More than 400 Marines and guests, including Gen. James T. Conway, 34th Commandant of the Marine Corps gathered at Marine Barracks Washington, Sept. 14, to dedicate Colonel Truman W. Crawford Hall, the new headquarters for the U.S. Marine Drum and Bugle Corps.
Between narration and speeches, the D&B performed some of Crawford’s compositions, including his most popular song, a rendition of “Battle Hymn of the Republic.”
Conway and Lucille Crawford, Truman’s wife, cut the red ribbon in front of the hall to formalize the dedication.
The dedication of Crawford Hall is the culmination of a five-year effort, starting with Gen. Michael Hagee, 33rd Commandant of the Marine Corps. While touring the Barracks in 2003, Hagee and his wife visited the attic of building eight, where drummers were learning music on table tops. The unit was crammed into only 4,000 square feet of space. The conditions were unacceptable for him, said Lt. Col. Brent Harrison, D&B commanding officer.
“From that point on the weight of the Marine Corps was thrown into creating and establishing a place that we could actually call home and be very proud of,” added Harrison.
Five years and $7.5 million later, Crawford Hall provides 20,000 square feet for the unit’s rehearsal areas, administrative offices, audiovisual rooms, and classrooms.
Crawford Hall is named after the longest serving and most influential commanding officer and director of the D&B, who passed away on March 3, 2003.
Crawford was born one of seven children during the great depression. He quickly learned how to play many instruments and began composing music while in high school. He enlisted for duty with the Air Force Drum and Bugle Corps and reached the rank of master sergeant before being discharged from active duty due to force reductions in 1963. Four years later, he was selected by Gen. Wallace M. Green, Jr., 23rd Commandant of the Marine Corps, for duty as the arranger and instructor for the U.S. Marine Drum and Bugle Corps.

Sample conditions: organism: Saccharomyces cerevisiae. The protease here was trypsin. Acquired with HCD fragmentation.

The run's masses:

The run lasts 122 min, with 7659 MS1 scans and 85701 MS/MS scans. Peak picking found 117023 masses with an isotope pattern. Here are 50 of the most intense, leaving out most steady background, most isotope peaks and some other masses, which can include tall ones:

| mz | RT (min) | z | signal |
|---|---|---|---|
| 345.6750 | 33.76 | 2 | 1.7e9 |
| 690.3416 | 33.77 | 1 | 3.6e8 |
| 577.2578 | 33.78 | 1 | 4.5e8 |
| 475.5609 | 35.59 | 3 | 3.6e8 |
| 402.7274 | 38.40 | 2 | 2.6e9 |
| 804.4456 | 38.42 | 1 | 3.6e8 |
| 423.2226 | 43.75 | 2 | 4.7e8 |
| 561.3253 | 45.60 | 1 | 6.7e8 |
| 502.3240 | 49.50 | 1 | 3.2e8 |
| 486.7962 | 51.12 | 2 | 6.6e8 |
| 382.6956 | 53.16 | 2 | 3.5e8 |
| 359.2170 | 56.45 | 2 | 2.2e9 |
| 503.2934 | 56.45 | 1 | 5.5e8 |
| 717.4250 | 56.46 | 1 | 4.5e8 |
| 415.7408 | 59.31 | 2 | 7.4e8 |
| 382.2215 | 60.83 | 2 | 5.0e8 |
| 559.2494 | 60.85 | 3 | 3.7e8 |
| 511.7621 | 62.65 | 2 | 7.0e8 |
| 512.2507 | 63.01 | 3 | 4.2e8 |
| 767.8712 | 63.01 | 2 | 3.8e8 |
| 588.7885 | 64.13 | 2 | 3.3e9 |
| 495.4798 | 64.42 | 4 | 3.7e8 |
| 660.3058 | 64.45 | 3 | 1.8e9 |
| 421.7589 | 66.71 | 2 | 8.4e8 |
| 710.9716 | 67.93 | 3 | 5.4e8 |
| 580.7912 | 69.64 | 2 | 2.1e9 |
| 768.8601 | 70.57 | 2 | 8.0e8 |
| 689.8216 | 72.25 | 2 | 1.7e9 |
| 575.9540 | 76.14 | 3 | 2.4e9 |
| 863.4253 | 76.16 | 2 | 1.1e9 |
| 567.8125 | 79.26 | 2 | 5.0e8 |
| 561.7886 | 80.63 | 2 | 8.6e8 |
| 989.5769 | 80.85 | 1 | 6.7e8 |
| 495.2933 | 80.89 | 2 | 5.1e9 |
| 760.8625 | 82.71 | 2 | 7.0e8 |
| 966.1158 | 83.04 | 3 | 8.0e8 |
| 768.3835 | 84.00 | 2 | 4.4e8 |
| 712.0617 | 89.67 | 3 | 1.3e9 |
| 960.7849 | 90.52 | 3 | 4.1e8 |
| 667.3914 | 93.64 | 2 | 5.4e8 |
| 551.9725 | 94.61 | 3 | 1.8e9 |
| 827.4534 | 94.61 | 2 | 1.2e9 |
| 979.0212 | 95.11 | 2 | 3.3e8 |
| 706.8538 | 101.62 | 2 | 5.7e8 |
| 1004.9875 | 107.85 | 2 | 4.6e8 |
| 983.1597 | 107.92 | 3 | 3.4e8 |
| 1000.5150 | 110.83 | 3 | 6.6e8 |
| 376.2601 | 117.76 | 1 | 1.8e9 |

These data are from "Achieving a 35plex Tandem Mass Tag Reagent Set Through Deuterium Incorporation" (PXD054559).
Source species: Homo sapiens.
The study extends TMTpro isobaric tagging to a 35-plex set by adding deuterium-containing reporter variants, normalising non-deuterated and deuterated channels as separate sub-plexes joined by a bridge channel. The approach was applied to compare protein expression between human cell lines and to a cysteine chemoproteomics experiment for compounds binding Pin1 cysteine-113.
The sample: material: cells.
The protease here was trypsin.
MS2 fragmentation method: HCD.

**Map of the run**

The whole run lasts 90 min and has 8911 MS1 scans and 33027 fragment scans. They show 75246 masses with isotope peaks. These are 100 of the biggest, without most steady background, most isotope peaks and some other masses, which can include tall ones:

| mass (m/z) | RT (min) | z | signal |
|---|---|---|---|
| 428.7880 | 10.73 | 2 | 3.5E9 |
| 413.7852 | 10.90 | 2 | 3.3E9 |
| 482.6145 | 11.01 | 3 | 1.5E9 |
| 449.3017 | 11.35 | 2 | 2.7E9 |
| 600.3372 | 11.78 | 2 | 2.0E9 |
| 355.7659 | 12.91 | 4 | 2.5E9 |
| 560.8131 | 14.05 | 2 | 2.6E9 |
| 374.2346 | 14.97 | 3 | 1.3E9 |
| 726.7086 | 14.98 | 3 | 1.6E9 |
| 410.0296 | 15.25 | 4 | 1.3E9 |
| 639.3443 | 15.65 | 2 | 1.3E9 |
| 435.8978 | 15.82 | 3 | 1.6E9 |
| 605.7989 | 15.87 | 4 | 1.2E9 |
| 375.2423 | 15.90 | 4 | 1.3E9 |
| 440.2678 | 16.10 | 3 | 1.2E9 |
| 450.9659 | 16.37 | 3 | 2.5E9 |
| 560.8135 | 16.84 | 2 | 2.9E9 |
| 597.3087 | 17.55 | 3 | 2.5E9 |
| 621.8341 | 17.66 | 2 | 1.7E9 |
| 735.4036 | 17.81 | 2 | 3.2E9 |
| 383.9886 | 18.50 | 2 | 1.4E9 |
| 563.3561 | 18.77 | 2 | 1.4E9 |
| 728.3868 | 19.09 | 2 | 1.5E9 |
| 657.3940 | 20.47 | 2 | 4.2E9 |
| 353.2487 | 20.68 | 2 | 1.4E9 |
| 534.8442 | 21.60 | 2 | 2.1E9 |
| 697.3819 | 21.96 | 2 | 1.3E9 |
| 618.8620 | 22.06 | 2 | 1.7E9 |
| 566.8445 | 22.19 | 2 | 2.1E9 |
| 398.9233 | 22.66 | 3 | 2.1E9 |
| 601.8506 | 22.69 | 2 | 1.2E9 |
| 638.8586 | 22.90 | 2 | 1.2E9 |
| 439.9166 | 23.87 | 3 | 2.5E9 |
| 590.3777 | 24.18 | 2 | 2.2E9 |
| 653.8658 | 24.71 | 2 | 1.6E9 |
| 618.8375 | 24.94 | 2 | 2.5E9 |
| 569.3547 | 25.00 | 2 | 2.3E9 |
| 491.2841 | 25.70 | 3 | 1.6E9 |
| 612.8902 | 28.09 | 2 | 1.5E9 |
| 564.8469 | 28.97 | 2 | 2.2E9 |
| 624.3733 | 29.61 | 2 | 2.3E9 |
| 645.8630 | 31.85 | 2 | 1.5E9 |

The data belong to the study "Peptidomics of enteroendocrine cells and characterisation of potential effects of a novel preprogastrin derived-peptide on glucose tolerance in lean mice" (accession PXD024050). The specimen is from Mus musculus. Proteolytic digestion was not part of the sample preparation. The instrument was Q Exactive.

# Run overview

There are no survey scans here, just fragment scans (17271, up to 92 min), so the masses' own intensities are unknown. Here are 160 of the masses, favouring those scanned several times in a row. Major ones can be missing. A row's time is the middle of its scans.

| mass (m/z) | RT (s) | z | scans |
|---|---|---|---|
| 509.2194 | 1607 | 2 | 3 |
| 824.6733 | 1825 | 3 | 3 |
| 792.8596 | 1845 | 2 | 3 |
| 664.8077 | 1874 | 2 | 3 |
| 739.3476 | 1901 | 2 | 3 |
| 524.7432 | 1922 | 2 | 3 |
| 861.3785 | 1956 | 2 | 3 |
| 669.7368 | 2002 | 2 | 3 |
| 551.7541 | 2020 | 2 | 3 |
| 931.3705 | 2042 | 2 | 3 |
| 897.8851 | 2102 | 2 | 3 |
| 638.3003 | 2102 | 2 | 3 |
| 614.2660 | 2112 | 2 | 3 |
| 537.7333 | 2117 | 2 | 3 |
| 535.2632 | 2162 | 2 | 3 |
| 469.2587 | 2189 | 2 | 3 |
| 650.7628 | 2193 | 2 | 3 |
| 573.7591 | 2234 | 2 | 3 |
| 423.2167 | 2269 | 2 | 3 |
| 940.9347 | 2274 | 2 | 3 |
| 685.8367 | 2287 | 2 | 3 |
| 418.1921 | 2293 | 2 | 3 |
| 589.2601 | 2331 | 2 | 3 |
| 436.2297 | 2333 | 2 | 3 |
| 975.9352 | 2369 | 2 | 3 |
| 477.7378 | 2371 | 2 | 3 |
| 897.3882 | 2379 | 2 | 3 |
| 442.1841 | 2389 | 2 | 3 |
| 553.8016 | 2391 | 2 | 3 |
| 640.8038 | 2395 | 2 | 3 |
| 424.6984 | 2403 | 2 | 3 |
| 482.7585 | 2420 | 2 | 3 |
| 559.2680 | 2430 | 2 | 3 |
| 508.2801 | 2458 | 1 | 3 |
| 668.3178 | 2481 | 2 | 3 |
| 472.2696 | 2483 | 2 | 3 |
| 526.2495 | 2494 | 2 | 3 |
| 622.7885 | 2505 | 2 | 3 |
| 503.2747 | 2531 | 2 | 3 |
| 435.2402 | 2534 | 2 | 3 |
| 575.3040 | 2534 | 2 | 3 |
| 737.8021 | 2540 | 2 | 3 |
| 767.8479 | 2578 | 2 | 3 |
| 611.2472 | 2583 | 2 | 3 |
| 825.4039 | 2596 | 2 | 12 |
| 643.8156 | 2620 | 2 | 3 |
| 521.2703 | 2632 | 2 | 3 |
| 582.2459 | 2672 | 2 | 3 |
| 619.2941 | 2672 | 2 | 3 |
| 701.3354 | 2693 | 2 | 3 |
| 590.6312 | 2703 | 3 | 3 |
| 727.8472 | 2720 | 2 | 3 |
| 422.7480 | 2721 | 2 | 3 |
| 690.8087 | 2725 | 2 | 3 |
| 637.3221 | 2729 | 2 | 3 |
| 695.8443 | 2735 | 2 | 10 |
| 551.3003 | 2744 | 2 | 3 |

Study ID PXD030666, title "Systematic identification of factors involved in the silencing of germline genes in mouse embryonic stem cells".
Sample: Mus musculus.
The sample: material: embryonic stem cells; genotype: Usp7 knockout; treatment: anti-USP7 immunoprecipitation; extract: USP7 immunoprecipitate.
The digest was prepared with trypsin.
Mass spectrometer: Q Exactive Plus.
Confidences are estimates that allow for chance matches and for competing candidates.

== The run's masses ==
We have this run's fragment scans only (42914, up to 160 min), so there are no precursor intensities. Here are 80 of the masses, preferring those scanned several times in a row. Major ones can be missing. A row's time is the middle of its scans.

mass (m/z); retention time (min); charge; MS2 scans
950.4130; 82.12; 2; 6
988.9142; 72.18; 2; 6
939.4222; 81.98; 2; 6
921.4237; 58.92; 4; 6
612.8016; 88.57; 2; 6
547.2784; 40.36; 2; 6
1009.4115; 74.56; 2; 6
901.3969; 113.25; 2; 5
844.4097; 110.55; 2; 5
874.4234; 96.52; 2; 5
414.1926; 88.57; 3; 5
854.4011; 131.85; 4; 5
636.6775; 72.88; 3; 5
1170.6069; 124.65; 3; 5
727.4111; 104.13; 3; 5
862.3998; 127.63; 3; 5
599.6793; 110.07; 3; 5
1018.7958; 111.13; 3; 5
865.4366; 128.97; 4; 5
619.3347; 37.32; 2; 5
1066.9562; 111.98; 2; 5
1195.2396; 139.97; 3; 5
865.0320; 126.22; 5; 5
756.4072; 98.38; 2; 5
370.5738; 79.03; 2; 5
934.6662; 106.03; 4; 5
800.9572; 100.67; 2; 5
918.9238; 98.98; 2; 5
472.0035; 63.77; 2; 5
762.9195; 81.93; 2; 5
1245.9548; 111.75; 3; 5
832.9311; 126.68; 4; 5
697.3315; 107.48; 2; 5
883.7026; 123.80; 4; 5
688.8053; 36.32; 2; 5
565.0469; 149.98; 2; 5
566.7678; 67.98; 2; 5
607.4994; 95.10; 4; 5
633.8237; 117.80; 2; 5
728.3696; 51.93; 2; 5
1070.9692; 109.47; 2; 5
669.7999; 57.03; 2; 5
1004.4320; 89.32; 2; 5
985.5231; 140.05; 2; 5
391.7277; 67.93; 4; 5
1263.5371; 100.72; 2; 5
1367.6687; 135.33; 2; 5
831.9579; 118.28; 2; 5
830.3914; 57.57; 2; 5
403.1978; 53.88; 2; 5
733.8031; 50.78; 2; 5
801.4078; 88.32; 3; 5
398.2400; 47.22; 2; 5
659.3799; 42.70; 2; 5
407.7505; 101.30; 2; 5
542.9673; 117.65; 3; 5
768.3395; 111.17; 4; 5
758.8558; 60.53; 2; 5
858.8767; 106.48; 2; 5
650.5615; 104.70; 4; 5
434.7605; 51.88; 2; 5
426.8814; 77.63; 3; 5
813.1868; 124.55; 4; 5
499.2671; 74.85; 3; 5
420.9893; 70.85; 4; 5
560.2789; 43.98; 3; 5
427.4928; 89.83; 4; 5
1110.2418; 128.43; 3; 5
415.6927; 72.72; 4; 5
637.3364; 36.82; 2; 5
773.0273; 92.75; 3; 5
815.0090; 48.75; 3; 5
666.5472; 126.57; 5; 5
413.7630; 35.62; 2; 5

As a Marine, Crawford worked his way up through the enlisted ranks before being selected as a warrant officer. He was later commissioned as a regular officer and retired from the Marine Corps in 1998 at the rank of colonel. He passed away March 3, 2003.
Crawford’s lifetime of service helped bring the D&B into the national spotlight at a time when most militaries were retiring their drum and bugle corps units. When he first arrived at the unit in 1967, the unit was a group of hack musicians waiting for a cause, said Harrison.
Those words may have been a little strong, said Conway.
“In any event they certainly toured the world and they made a name for themselves and really for our Corps,” he added.
After decades of performing in the spotlight, Crawford knew nine U.S. presidents. His connections gave the D&B many high profile performances, including the Camp David Accords of 1979.
“His many contributions to the world of marching music and to a grateful nation cannot be measured,” said Harrison.
His influence is still felt today, as the D&B continues to perform his music at dozens of ceremonies each year. With the dedication of Crawford Hall, he will join John Phillip Sousa as a musical icon of the Marine Corps, forever enshrined at the Barracks for generations of Marines to remember.